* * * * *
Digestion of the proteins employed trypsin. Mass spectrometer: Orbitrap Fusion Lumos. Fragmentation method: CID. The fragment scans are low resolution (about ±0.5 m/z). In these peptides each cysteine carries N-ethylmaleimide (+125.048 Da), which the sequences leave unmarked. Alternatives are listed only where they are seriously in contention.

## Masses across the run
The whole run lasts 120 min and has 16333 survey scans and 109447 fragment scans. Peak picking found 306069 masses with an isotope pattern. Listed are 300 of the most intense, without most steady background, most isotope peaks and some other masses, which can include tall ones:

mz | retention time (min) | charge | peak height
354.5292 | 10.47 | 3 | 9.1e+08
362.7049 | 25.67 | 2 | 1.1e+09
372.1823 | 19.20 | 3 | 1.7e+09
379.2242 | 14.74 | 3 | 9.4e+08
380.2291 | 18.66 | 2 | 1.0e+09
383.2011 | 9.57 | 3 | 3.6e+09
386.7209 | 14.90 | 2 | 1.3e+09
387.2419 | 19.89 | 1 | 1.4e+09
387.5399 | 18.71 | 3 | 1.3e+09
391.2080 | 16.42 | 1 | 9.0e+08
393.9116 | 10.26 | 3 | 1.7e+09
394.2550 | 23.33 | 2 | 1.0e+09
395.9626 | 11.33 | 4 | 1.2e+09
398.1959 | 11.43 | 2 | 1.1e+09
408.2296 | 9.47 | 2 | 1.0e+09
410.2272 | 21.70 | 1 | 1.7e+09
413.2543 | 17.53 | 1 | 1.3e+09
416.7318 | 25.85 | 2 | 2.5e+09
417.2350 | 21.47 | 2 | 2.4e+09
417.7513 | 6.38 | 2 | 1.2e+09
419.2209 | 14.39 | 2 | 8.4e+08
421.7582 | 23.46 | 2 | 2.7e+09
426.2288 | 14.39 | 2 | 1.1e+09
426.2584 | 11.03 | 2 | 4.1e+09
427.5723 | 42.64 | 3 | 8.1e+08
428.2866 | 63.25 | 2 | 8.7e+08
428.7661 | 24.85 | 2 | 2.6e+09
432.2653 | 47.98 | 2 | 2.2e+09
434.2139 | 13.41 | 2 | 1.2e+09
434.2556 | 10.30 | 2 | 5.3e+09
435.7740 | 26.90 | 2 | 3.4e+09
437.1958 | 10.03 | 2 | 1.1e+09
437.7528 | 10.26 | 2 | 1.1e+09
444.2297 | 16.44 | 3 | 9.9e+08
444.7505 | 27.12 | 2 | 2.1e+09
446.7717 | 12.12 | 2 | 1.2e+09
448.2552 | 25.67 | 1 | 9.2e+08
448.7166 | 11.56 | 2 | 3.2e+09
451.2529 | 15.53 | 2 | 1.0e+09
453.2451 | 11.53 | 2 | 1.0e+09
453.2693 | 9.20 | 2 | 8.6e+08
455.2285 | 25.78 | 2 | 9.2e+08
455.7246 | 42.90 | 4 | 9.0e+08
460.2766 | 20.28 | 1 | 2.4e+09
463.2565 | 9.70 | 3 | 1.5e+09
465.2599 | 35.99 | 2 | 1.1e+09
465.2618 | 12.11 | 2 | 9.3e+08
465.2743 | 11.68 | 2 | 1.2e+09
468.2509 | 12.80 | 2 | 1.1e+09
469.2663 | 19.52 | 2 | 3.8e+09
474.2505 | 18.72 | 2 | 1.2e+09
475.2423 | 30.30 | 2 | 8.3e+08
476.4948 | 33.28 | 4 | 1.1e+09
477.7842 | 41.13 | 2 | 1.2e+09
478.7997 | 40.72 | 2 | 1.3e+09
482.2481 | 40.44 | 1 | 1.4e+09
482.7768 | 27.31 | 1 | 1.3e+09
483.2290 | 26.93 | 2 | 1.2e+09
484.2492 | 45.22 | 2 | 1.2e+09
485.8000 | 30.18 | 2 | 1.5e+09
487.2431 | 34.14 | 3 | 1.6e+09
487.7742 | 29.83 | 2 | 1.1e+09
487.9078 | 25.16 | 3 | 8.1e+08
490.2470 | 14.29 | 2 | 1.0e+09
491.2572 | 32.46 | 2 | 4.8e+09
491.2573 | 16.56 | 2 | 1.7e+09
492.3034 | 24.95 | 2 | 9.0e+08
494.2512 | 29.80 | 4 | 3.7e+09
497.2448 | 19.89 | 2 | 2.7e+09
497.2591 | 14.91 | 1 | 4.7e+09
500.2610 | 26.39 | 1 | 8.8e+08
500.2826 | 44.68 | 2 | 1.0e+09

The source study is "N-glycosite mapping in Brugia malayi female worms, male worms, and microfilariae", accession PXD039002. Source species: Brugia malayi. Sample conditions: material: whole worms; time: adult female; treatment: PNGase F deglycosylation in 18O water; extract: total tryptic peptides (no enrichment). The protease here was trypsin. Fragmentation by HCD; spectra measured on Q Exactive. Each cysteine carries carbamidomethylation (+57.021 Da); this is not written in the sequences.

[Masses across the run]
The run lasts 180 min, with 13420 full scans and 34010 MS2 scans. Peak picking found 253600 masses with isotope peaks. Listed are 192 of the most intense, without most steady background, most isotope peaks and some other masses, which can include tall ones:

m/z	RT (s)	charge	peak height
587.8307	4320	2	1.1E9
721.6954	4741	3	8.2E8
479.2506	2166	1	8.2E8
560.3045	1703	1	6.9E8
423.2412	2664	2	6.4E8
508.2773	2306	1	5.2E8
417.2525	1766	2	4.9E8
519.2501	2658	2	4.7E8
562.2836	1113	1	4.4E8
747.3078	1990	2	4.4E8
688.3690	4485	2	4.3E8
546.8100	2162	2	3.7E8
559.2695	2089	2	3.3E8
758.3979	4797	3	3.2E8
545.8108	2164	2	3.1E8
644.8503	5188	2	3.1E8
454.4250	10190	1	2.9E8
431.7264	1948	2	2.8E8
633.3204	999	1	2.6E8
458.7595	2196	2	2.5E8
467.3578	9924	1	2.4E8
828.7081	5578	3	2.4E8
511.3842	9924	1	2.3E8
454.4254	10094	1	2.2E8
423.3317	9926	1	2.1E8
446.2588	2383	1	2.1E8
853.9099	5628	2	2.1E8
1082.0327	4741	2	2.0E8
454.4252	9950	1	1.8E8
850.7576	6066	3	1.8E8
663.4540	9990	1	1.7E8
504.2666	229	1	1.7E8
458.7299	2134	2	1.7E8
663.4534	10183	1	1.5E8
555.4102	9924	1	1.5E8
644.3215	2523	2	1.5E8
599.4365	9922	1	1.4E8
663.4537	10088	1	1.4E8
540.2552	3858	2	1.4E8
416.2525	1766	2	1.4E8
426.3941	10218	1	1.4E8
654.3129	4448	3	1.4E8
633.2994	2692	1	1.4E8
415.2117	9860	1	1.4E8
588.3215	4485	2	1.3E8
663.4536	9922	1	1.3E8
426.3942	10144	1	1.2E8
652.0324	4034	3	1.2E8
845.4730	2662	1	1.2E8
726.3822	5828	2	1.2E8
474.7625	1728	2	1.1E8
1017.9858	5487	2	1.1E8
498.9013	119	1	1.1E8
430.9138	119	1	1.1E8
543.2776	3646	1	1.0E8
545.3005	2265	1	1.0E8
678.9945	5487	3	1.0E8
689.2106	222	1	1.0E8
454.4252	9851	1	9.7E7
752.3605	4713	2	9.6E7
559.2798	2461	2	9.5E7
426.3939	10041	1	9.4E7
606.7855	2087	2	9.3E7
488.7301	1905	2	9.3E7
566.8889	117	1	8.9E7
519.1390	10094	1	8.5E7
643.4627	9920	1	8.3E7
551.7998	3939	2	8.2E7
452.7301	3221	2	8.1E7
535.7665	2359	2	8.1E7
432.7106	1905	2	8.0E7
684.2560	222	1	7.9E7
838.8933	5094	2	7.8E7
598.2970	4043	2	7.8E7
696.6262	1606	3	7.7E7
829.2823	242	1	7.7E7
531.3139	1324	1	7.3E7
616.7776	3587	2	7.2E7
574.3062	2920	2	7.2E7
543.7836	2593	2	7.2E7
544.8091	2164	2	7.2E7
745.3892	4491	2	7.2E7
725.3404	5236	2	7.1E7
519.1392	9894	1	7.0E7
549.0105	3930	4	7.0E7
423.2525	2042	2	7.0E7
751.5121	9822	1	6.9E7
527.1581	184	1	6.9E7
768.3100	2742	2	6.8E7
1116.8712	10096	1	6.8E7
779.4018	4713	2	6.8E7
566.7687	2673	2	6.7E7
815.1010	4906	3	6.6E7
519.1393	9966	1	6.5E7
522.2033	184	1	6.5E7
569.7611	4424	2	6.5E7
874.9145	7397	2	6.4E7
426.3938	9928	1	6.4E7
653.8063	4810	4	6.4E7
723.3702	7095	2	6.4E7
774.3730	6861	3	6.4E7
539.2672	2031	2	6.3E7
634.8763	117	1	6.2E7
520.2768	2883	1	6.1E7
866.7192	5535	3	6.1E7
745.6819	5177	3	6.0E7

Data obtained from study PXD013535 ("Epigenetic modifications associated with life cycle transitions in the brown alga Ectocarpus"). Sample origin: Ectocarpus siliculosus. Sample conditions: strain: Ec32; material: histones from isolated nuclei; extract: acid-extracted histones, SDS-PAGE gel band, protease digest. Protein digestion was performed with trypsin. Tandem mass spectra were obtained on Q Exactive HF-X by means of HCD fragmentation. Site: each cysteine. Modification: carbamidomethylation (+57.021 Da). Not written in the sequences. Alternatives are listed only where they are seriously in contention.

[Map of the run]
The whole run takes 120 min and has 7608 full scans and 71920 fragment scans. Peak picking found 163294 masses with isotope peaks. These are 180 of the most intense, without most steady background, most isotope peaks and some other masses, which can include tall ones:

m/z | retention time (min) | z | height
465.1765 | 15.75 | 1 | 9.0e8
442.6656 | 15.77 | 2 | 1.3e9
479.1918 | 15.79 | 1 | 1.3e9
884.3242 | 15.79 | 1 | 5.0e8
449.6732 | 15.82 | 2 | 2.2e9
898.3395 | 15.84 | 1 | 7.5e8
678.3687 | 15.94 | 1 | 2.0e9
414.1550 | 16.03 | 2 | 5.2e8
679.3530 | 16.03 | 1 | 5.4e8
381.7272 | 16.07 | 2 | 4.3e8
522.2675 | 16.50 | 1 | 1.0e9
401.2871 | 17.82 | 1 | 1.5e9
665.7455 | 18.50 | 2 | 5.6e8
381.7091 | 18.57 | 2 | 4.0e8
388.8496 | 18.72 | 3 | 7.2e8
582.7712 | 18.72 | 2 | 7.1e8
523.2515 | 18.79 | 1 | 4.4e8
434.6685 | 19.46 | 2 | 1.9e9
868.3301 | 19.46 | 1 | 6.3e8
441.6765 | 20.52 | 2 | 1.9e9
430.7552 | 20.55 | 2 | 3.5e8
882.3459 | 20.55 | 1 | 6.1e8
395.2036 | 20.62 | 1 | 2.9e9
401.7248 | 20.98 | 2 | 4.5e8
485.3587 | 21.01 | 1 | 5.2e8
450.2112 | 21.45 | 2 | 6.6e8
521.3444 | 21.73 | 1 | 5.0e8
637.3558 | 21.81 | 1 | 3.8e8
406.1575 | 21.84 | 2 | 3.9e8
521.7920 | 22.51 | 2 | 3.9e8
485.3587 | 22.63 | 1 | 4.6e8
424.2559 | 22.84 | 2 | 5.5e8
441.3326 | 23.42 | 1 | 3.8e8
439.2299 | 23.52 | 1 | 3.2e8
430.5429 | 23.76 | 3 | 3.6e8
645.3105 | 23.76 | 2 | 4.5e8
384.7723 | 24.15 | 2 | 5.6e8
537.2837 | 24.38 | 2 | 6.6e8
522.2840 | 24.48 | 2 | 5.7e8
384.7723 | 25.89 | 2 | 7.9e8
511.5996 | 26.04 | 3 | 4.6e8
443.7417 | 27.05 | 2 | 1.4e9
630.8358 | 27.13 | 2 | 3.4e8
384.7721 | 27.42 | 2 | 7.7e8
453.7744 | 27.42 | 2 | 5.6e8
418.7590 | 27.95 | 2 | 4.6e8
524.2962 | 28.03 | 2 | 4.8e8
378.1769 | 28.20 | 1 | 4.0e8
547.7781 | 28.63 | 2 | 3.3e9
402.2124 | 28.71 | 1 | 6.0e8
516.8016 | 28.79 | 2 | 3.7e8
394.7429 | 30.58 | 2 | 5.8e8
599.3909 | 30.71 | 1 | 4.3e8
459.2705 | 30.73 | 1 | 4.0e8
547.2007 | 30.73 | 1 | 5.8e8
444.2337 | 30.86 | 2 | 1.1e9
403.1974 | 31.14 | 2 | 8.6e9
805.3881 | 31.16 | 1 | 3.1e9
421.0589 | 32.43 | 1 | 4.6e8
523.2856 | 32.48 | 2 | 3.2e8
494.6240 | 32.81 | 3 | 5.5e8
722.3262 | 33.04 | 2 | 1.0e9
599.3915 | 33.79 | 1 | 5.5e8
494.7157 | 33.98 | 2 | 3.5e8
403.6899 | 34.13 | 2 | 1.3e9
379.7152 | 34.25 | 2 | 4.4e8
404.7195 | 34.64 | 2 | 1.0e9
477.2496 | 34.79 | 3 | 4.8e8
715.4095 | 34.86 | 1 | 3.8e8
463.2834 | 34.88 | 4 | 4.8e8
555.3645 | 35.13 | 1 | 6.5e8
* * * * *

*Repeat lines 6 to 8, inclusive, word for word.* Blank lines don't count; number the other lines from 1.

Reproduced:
362.7049 | 25.67 | 2 | 1.1e+09
372.1823 | 19.20 | 3 | 1.7e+09
379.2242 | 14.74 | 3 | 9.4e+08